Spring brings upgrades to the homestead

We announced, close to the end of 2015, that we had plans of making 2016 better than ever, that we were going to be working towards more self sufficient ways than we have been and that we felt we were more prepared to survive if SHTF more 4 years ago than we are today. I felt we had gotten to comfortable in our ways and we had let some things, we were doing, slip from under us. For instance, we used to raise more animals for food and supplemental income as well as animal by-products. At the time of this announcement, in 2015, we did not even have but 3 chickens!

So now we are into spring at the homestead and we have really done a lot, already, to work towards this goal. First we made a list of goals for 2016, we have already started working towards those. We have secured a new flock of ducks, chickens, have pigs coming up for breeding purposes now and the 2 females, we have are close to mating age. So we could have a few porks to slaughter for winter by late fall, that would be a great step towards self sufficiency. We have two turkey, one is a hen, and she is already giving us eggs in a brush pile nest. In fact, we just found 8 eggs in her nest. They are not fertile so we are eating those.

Our turkey hen is a Spanish breed, our gobbler is a Blue Slate. He is young and not her original mate, so she will not yet let him get close enough to fertilize the eggs. We may seek out someone to hatch the eggs for us later, once the gobbler can get close enough to do his job. Until then, we won’t be slack on any eggs! Chicken eggs, right now a few a day, duck eggs, a few a day. Once the new chicks and ducklings get grown up, a few months, we will start getting more eggs. Right now the chicks (cinnamon queens and buffs) are a few weeks old. The ducks a week older.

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We actually started our upgrade before 2016, because we already knew what we wanted to do near the end of 2015. Really, it has been on my mind for a year, but it does take some funds and changes at the homestead to do any large upgrades. So, we got our boar and two female pigs before the year turned. But we got them small, piglets, so now they have really grown up and the two females we have will be ready to mate in a few months. We named the boar, Wilbur and the two sows we named Charlotte and Sassy. Here are a few recent pics of the pigs we are raising. Their offspring will be butchered each fall for a meat stock through winter.

 

We have been hard at work on our own cabin. We are building a pallet cabin which currently has 3 rooms. One main 12×16 room, 2 attachments for a small bedroom and a small compost bathroom. We have used free wood pallets we harvested from around the areas we live, scrap wood and just recently we started using discount lumber and we will finish it off with cut off from logs. Those are readily available at most saw mills. By adding those to the cabin as a covering over the current OSB it would make it pretty water tight, air tight, better insulated and one pretty cool look! As we get the cabin finished, which we plan on having it done by this summer, at least to a point we can move in, we will let the two Derksen portable cabins we have had for years go back to that company. Here is a shot of the cabin from just 3 days ago.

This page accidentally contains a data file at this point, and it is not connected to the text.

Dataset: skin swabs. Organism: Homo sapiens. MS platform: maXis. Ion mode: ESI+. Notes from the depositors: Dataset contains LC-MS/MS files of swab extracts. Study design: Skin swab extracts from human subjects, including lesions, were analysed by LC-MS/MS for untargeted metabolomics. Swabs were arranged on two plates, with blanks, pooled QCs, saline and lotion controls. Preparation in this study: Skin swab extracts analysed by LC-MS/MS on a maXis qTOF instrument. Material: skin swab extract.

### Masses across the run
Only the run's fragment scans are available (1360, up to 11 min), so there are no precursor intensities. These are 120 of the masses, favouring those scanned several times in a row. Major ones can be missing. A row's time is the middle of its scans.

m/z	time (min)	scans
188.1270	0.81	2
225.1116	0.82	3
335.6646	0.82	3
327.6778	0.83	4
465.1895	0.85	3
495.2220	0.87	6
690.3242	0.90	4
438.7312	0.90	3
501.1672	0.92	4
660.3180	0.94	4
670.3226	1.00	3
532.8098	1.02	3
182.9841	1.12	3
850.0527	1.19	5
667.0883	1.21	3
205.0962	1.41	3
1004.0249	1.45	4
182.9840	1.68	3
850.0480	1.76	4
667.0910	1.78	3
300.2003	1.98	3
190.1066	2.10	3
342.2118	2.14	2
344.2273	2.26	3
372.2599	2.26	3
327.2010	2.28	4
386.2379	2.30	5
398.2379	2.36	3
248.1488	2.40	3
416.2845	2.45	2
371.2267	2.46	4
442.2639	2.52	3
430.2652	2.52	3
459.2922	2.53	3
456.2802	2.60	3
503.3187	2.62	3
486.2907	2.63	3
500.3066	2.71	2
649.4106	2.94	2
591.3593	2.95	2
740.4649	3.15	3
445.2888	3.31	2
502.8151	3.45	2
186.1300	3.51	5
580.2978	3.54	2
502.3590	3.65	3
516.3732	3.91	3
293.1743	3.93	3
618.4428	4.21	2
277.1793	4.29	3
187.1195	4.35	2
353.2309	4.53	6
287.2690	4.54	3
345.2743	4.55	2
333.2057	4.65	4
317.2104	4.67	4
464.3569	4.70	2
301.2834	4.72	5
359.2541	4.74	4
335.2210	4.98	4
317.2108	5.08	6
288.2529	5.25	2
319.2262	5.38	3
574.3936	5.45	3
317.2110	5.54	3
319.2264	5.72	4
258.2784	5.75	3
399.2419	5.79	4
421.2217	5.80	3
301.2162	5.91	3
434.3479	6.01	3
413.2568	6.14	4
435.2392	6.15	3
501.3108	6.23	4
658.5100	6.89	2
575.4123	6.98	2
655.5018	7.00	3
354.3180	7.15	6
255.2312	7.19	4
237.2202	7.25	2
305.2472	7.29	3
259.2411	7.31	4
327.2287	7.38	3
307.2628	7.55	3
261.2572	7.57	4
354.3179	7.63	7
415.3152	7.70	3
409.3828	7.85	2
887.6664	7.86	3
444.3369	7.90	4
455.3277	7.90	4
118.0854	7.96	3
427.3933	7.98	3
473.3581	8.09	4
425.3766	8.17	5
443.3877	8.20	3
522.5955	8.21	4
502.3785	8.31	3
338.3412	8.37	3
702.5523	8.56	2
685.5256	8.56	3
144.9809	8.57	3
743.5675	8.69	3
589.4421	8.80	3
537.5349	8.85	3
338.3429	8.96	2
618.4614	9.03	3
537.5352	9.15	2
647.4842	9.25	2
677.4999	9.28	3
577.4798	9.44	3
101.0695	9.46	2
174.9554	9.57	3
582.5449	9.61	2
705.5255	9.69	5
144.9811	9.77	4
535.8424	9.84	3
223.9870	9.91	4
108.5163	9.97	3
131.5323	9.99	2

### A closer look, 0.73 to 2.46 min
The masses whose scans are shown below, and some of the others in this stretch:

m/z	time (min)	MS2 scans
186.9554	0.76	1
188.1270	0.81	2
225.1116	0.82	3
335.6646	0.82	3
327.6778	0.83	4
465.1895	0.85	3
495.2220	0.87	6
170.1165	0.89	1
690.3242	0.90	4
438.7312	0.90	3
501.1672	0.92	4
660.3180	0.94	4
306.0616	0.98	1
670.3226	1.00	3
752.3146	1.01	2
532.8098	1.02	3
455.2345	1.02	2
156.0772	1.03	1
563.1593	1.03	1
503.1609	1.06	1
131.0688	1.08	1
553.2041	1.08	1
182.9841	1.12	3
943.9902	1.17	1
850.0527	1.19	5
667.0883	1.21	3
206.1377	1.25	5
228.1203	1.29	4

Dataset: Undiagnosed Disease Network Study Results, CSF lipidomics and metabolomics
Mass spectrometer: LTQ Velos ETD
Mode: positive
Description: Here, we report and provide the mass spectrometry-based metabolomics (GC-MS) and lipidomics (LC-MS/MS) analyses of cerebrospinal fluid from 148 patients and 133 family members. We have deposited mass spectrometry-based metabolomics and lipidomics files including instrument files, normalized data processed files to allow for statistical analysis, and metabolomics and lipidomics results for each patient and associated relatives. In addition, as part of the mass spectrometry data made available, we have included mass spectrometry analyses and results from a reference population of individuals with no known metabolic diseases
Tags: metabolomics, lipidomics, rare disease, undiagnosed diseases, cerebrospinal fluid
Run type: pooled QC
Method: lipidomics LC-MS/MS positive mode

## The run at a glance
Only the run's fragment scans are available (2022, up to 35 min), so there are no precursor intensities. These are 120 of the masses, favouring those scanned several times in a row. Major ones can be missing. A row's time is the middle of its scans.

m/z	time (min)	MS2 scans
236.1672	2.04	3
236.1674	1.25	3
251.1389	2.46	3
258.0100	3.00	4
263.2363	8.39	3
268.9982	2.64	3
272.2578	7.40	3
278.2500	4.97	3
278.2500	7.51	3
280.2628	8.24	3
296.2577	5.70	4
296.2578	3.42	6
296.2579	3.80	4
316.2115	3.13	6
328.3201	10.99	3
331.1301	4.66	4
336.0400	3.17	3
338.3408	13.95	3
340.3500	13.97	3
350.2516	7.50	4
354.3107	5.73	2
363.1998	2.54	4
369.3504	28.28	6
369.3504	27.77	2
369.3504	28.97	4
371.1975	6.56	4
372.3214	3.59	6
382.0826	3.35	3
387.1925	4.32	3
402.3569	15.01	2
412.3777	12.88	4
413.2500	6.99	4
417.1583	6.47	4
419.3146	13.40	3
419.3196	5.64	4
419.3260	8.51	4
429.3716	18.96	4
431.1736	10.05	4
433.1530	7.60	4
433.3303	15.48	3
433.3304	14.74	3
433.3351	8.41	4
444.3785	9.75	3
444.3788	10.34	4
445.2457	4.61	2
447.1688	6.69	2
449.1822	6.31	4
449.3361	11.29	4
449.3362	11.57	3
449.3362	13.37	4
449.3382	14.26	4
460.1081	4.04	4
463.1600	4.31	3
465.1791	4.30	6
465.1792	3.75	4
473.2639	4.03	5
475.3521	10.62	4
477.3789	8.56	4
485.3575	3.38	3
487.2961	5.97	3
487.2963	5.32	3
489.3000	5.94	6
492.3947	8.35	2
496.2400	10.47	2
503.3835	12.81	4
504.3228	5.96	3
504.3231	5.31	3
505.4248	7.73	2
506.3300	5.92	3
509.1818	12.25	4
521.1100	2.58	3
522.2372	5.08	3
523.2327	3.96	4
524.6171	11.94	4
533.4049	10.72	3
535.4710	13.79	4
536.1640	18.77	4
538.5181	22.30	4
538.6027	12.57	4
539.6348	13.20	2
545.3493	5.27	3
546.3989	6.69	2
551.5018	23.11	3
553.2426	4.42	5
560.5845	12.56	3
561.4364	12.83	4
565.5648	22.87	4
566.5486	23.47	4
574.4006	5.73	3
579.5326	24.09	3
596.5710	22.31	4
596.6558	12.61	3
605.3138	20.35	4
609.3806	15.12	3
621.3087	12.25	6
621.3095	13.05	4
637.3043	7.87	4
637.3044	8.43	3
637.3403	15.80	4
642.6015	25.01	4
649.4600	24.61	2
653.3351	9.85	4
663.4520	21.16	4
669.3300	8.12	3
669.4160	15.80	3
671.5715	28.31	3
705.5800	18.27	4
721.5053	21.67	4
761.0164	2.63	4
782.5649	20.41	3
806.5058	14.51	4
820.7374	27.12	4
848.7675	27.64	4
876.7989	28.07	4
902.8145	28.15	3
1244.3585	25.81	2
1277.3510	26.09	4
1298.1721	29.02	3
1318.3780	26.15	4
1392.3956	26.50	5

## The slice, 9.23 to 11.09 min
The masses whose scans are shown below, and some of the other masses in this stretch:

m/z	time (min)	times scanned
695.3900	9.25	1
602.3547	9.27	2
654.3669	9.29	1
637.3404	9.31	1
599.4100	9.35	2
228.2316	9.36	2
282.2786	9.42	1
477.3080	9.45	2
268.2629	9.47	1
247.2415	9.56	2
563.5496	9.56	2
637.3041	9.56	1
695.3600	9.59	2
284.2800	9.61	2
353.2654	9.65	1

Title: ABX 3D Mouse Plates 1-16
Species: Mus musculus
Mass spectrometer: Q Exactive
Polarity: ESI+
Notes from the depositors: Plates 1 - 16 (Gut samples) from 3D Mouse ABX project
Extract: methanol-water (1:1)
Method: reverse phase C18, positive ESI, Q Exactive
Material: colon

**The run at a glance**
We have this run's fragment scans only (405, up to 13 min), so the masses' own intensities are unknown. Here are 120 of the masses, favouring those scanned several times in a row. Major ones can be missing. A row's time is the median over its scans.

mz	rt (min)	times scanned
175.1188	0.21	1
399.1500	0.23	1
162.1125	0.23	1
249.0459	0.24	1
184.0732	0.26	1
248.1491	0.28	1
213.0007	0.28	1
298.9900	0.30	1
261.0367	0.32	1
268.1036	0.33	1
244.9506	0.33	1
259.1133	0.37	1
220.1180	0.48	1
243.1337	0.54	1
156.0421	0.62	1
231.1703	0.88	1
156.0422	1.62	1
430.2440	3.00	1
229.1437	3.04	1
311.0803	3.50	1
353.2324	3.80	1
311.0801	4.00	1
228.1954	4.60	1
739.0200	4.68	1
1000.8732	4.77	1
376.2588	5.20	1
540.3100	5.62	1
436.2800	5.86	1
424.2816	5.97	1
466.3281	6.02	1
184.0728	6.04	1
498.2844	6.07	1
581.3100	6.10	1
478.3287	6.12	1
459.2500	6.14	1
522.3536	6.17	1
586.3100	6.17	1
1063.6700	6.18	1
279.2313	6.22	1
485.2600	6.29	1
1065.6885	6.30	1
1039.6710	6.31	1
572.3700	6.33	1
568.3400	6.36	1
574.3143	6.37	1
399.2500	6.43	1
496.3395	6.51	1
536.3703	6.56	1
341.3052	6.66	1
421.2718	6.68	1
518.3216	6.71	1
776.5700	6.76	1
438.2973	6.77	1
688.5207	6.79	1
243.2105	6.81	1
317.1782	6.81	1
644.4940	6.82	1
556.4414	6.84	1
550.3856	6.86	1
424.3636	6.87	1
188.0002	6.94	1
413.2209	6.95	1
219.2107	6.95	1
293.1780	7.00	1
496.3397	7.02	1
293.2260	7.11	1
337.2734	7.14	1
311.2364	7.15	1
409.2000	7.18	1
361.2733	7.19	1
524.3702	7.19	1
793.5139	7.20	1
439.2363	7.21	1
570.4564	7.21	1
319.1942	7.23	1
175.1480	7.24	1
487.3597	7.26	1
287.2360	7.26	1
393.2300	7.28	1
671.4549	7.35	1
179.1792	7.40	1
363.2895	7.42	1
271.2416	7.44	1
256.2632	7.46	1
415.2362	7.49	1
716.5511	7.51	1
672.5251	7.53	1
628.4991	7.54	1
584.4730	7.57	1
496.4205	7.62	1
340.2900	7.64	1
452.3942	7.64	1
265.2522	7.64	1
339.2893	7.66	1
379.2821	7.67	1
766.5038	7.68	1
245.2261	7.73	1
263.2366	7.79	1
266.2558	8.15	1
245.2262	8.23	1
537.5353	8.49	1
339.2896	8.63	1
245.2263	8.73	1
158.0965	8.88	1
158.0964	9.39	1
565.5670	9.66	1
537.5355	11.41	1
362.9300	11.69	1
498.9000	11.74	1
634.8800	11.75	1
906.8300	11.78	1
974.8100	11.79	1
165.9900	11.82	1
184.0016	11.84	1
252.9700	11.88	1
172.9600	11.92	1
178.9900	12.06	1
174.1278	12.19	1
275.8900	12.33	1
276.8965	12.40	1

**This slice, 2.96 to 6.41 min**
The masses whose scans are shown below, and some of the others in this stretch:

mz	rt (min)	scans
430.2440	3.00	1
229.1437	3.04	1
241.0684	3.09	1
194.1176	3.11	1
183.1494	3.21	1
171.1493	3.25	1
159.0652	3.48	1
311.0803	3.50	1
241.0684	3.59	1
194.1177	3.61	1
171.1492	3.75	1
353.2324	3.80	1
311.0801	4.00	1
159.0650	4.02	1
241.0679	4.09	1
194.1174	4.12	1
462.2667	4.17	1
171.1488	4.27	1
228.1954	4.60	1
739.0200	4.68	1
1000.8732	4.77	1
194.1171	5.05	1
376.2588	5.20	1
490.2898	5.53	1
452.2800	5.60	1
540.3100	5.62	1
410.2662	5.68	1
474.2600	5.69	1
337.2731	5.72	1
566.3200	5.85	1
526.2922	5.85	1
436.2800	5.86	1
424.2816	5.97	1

We’ve come along way with this cabin. Two years in the making now, but we were taking out time and using some of the hardest wood you’ve ever seen to build with. Seasoned oak 2×4’s are no joke to nail into. We do not use energy here so all our tools are manual. That means nailing every board. Most of the time its just the two of us, me and my daughter. Occasionally my wife chips in when she is at the homestead. We are not carpenters and have never built a building, like this, in our lives. We literally winged this project and had much to fix  and rig along the way. I can say this, we have really learned how to do quite a lot thanks to this project.

Once this cabin is done we will live in a cabin we built ourselves, no more trying to pay for a portable building, or two as it is, and dealing with the sickening feeling that gives us being tied to a company that does not care about their customers nor their products. Such lousy portable buildings they are, those Derksen things. Yes, we have had many years of experience with these people…we do not recommend! We have had some success, luck as it may seem, in securing a male and pregnant female sheep. Both for food and wool, our sheep will come in handy when it comes time to produce more meat as well as barter and trade items AND the ability to produce enough wool to make our own clothing and such. We see this as a major step in becoming self sufficient. Here they are now, Buck and his girl Honey.

As the year trudges on, and more and more we prepare for what may or may not come, we realize that we can only improve ourselves and what we do. There is nothing that we can do to “fix” or improve the natural surroundings of the homestead. Each year we uncover more and more wild sources of food, such as the new plum trees we cultivated this year, the wild white peach trees we cleaned around. Just yesterday my daughter and I spent an hour uncovering wild raspberries, transplanting and trimming them. They will produce an abundance of black raspberries come June. We are always adding to our gardening plots as well as what we try to grow. We are slightly behind with the planting this year as the pallet cabin is taking precedence, but soon and very soon the gardening will need to be stepped up or be late. So until next time, stay vigilant and get your family prepared to survive in the event it becomes necessary!

 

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